The Cypress of Abarkuh: The Oldest Tree in Asia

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The world’s oldest cypress is also Asia’s oldest tree.

The cypress tree holds a prominent position in Persian culture and has been incorporated into the design of the famous Persian Gardens. The prophet Zoroaster is said to have planted two cypress trees as good omens. Photo: reibai

If you are looking for a unique and ancient natural attraction, you might want to visit the Cypress of Abarkuh, also known as Sarv-e Abarkuh or Zoroastrian Sarv. This majestic cypress tree is located in Abarkuh City, Yazd Province, Iran, and it is estimated to be over 4,000 years old, making it the oldest living tree in Asia and possibly also the oldest living organism on the entire Asian continent.

The Cypress of Abarkuh belongs to the species Cupressus sempervirens, which is native to the Mediterranean region. It has a height of 25 meters (82 feet) and a circumference of 11.5 meters (37 feet) at its trunk and 18 meters (59 feet) at its branches. It has a dark green foliage and a conical shape that resembles a flame.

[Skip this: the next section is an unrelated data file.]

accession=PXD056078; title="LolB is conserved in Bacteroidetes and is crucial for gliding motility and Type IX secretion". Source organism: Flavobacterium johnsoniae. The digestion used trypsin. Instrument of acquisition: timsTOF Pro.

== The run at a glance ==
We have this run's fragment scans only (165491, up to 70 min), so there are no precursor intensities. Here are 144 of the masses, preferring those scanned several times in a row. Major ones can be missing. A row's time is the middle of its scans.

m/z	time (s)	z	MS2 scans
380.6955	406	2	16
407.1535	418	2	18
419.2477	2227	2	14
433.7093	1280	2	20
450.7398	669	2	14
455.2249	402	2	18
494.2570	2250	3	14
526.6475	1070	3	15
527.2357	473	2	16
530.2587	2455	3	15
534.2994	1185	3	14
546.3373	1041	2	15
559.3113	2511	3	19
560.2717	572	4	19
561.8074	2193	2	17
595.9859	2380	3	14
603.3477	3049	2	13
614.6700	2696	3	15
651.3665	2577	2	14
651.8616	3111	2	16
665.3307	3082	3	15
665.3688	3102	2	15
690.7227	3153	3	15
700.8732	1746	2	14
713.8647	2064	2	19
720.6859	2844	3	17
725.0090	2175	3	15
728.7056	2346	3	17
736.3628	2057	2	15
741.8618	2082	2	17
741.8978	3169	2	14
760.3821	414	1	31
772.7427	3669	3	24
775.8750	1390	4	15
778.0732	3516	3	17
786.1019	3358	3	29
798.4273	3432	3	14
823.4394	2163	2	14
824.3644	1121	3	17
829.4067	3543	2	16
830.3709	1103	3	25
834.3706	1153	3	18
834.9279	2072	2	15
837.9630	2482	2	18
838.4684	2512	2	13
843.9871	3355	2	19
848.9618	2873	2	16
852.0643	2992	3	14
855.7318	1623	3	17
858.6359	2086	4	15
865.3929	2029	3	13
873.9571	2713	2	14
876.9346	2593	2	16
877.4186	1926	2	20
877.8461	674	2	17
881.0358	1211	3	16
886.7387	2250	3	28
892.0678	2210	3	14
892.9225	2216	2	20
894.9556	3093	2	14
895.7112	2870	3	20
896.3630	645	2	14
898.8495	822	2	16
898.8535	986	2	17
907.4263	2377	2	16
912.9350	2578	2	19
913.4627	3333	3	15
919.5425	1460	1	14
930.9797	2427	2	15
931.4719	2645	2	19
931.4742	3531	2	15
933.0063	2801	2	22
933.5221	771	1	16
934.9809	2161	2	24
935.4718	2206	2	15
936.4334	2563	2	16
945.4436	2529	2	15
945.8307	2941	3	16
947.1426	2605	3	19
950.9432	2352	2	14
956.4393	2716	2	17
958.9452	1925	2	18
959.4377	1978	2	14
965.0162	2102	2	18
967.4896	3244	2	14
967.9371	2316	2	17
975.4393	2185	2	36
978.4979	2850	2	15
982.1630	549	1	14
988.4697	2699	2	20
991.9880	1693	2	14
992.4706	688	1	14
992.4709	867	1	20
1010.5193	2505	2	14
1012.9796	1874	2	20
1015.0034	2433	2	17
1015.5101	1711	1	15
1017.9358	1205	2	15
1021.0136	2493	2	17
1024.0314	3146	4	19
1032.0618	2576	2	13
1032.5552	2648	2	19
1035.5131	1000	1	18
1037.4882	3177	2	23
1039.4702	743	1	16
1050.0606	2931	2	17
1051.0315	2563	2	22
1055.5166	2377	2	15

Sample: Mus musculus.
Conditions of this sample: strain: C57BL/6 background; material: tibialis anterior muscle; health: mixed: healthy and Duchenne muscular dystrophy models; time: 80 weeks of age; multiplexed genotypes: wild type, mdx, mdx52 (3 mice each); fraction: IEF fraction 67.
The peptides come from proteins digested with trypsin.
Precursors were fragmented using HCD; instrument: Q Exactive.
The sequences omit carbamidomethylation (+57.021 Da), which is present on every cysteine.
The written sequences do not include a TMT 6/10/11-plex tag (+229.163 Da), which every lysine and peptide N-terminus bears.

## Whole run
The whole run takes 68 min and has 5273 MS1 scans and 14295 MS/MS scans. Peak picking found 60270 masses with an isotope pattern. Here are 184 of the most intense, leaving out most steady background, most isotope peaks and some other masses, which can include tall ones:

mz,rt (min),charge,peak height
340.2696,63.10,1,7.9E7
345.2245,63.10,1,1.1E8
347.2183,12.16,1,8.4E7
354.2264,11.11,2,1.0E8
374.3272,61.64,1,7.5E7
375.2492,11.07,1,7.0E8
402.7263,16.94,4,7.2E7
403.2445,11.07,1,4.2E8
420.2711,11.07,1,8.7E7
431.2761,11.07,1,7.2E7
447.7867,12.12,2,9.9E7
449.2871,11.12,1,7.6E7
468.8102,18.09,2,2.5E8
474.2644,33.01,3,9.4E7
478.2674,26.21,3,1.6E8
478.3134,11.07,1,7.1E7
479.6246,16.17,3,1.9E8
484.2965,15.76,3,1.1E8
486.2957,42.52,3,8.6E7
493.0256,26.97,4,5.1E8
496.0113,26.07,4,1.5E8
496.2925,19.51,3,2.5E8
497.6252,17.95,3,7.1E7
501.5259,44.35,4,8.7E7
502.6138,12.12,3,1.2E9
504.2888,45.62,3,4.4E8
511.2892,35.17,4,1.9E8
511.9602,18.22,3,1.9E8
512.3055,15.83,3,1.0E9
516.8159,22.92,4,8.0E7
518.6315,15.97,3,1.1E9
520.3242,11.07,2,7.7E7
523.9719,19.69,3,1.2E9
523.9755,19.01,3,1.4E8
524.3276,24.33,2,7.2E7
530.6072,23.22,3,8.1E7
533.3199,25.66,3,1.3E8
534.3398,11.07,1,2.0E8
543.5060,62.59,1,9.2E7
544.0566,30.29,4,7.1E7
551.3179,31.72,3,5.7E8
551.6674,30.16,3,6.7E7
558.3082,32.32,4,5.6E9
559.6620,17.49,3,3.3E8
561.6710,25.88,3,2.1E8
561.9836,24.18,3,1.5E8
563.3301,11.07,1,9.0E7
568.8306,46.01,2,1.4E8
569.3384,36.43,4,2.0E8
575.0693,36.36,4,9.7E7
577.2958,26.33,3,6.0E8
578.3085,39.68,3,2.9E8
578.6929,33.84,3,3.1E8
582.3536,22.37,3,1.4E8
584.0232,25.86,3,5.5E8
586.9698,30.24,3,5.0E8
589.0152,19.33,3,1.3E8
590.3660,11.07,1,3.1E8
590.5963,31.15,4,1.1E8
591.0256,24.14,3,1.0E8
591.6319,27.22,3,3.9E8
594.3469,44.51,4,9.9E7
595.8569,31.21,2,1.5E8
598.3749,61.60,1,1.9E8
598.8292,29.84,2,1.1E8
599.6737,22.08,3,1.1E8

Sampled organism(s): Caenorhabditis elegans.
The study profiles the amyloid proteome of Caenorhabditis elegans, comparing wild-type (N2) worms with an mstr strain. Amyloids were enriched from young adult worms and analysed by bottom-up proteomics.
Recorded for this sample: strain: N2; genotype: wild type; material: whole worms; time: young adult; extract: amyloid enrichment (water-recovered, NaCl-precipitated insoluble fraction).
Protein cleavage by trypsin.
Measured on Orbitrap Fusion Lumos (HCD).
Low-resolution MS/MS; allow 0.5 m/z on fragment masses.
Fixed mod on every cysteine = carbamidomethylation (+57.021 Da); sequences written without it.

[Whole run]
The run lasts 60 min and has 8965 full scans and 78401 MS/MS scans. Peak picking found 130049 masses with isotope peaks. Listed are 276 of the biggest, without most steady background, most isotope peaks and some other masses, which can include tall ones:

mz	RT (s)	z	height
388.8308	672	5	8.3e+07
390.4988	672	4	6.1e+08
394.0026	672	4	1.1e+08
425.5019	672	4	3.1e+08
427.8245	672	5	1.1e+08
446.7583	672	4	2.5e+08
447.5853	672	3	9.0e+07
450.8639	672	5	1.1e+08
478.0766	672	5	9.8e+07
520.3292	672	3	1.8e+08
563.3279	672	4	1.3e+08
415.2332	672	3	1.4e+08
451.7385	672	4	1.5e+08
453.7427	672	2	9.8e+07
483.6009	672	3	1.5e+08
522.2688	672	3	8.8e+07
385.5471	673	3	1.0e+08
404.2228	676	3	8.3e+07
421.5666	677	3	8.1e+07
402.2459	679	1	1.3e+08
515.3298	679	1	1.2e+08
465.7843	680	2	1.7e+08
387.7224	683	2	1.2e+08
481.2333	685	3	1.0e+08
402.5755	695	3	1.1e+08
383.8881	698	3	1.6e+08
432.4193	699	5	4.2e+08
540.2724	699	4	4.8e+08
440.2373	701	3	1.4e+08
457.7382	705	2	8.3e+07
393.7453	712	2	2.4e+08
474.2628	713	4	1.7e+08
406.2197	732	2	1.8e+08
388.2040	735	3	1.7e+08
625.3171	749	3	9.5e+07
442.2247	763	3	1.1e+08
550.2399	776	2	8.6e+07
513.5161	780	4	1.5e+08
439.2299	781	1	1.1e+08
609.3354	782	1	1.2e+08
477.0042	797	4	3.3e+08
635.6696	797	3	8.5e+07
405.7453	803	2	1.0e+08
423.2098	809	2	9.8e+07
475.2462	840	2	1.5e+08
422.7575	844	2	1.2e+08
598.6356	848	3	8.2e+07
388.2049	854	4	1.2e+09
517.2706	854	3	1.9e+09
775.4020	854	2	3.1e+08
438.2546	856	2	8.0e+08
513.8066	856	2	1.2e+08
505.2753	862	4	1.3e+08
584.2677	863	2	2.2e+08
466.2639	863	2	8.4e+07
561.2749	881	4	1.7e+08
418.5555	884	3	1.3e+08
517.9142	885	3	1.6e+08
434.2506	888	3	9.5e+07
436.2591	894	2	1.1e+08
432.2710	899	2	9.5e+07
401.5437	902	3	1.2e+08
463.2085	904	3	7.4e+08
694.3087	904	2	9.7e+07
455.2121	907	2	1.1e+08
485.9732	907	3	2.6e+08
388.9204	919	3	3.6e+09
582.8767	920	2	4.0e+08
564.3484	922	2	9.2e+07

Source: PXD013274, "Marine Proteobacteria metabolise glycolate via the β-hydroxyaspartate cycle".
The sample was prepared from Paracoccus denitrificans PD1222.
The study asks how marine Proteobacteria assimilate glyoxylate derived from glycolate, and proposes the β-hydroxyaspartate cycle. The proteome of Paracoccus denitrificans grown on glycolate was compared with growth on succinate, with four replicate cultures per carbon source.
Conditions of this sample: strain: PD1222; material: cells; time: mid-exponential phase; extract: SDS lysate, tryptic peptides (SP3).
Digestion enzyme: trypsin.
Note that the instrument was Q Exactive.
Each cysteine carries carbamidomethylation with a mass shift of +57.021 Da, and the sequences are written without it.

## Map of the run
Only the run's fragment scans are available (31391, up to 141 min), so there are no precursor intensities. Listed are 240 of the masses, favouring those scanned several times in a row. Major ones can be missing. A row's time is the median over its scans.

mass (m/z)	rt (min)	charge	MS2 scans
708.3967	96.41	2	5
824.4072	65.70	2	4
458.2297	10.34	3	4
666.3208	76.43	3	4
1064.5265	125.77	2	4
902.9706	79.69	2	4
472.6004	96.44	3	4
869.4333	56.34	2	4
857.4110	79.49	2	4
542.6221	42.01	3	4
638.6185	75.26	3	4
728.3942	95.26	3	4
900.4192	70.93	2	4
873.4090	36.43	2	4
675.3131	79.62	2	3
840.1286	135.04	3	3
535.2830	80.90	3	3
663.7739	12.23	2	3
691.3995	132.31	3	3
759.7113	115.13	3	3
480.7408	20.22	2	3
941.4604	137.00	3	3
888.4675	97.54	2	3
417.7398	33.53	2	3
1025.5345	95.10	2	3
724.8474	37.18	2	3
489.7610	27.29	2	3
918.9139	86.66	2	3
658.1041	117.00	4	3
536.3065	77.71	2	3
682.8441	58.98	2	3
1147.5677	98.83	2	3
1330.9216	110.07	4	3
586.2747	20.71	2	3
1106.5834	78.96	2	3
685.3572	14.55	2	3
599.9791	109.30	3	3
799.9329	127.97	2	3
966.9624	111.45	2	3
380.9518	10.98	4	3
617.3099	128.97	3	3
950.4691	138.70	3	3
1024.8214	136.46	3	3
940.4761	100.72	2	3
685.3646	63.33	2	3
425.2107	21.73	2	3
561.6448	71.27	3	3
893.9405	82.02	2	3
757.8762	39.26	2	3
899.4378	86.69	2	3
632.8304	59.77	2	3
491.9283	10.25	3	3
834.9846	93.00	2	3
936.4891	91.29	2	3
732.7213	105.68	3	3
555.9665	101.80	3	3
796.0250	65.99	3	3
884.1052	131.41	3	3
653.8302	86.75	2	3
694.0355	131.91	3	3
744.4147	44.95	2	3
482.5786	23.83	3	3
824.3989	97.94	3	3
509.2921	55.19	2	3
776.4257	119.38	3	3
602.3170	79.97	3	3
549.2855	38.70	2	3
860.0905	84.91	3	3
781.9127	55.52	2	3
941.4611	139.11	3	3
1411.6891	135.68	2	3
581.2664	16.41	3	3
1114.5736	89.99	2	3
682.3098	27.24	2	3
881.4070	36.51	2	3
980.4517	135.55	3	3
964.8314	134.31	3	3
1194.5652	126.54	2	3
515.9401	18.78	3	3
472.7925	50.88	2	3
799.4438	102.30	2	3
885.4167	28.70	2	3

The Cypress of Abarkuh has height of 25 meters (82 feet). Photo: Yann Forget

The Cypress of Abarkuh has witnessed many historical events and changes throughout its long life. It has been protected by the Cultural Heritage Organization of Iran as a national natural monument and is a major tourist attraction.

It is also revered by the Zoroastrians, who consider it a sacred symbol of life and beauty.

A sacred symbol of life and beauty. Photo: Ninara

There are many legends and stories associated with the Cypress of Abarkuh. One of them says that it was planted by Zoroaster, the founder of Zoroastrianism, who stopped at Abarkuh on his way to spread his teachings to an Iranian city.

Another legend says that it was planted by Japheth, the son of Noah, after the great flood.

The tree has a circumference of 11.5 meters (37 feet) at its trunk Photo: TruthBeethoven

The Cypress of Abarqu is a remarkable example of nature’s resilience and longevity. It has survived harsh weather conditions, wars, invasions, and human interference. It has also provided shade, shelter, and inspiration for countless generations of people. It is a living witness to the history and culture of Iran and Asia.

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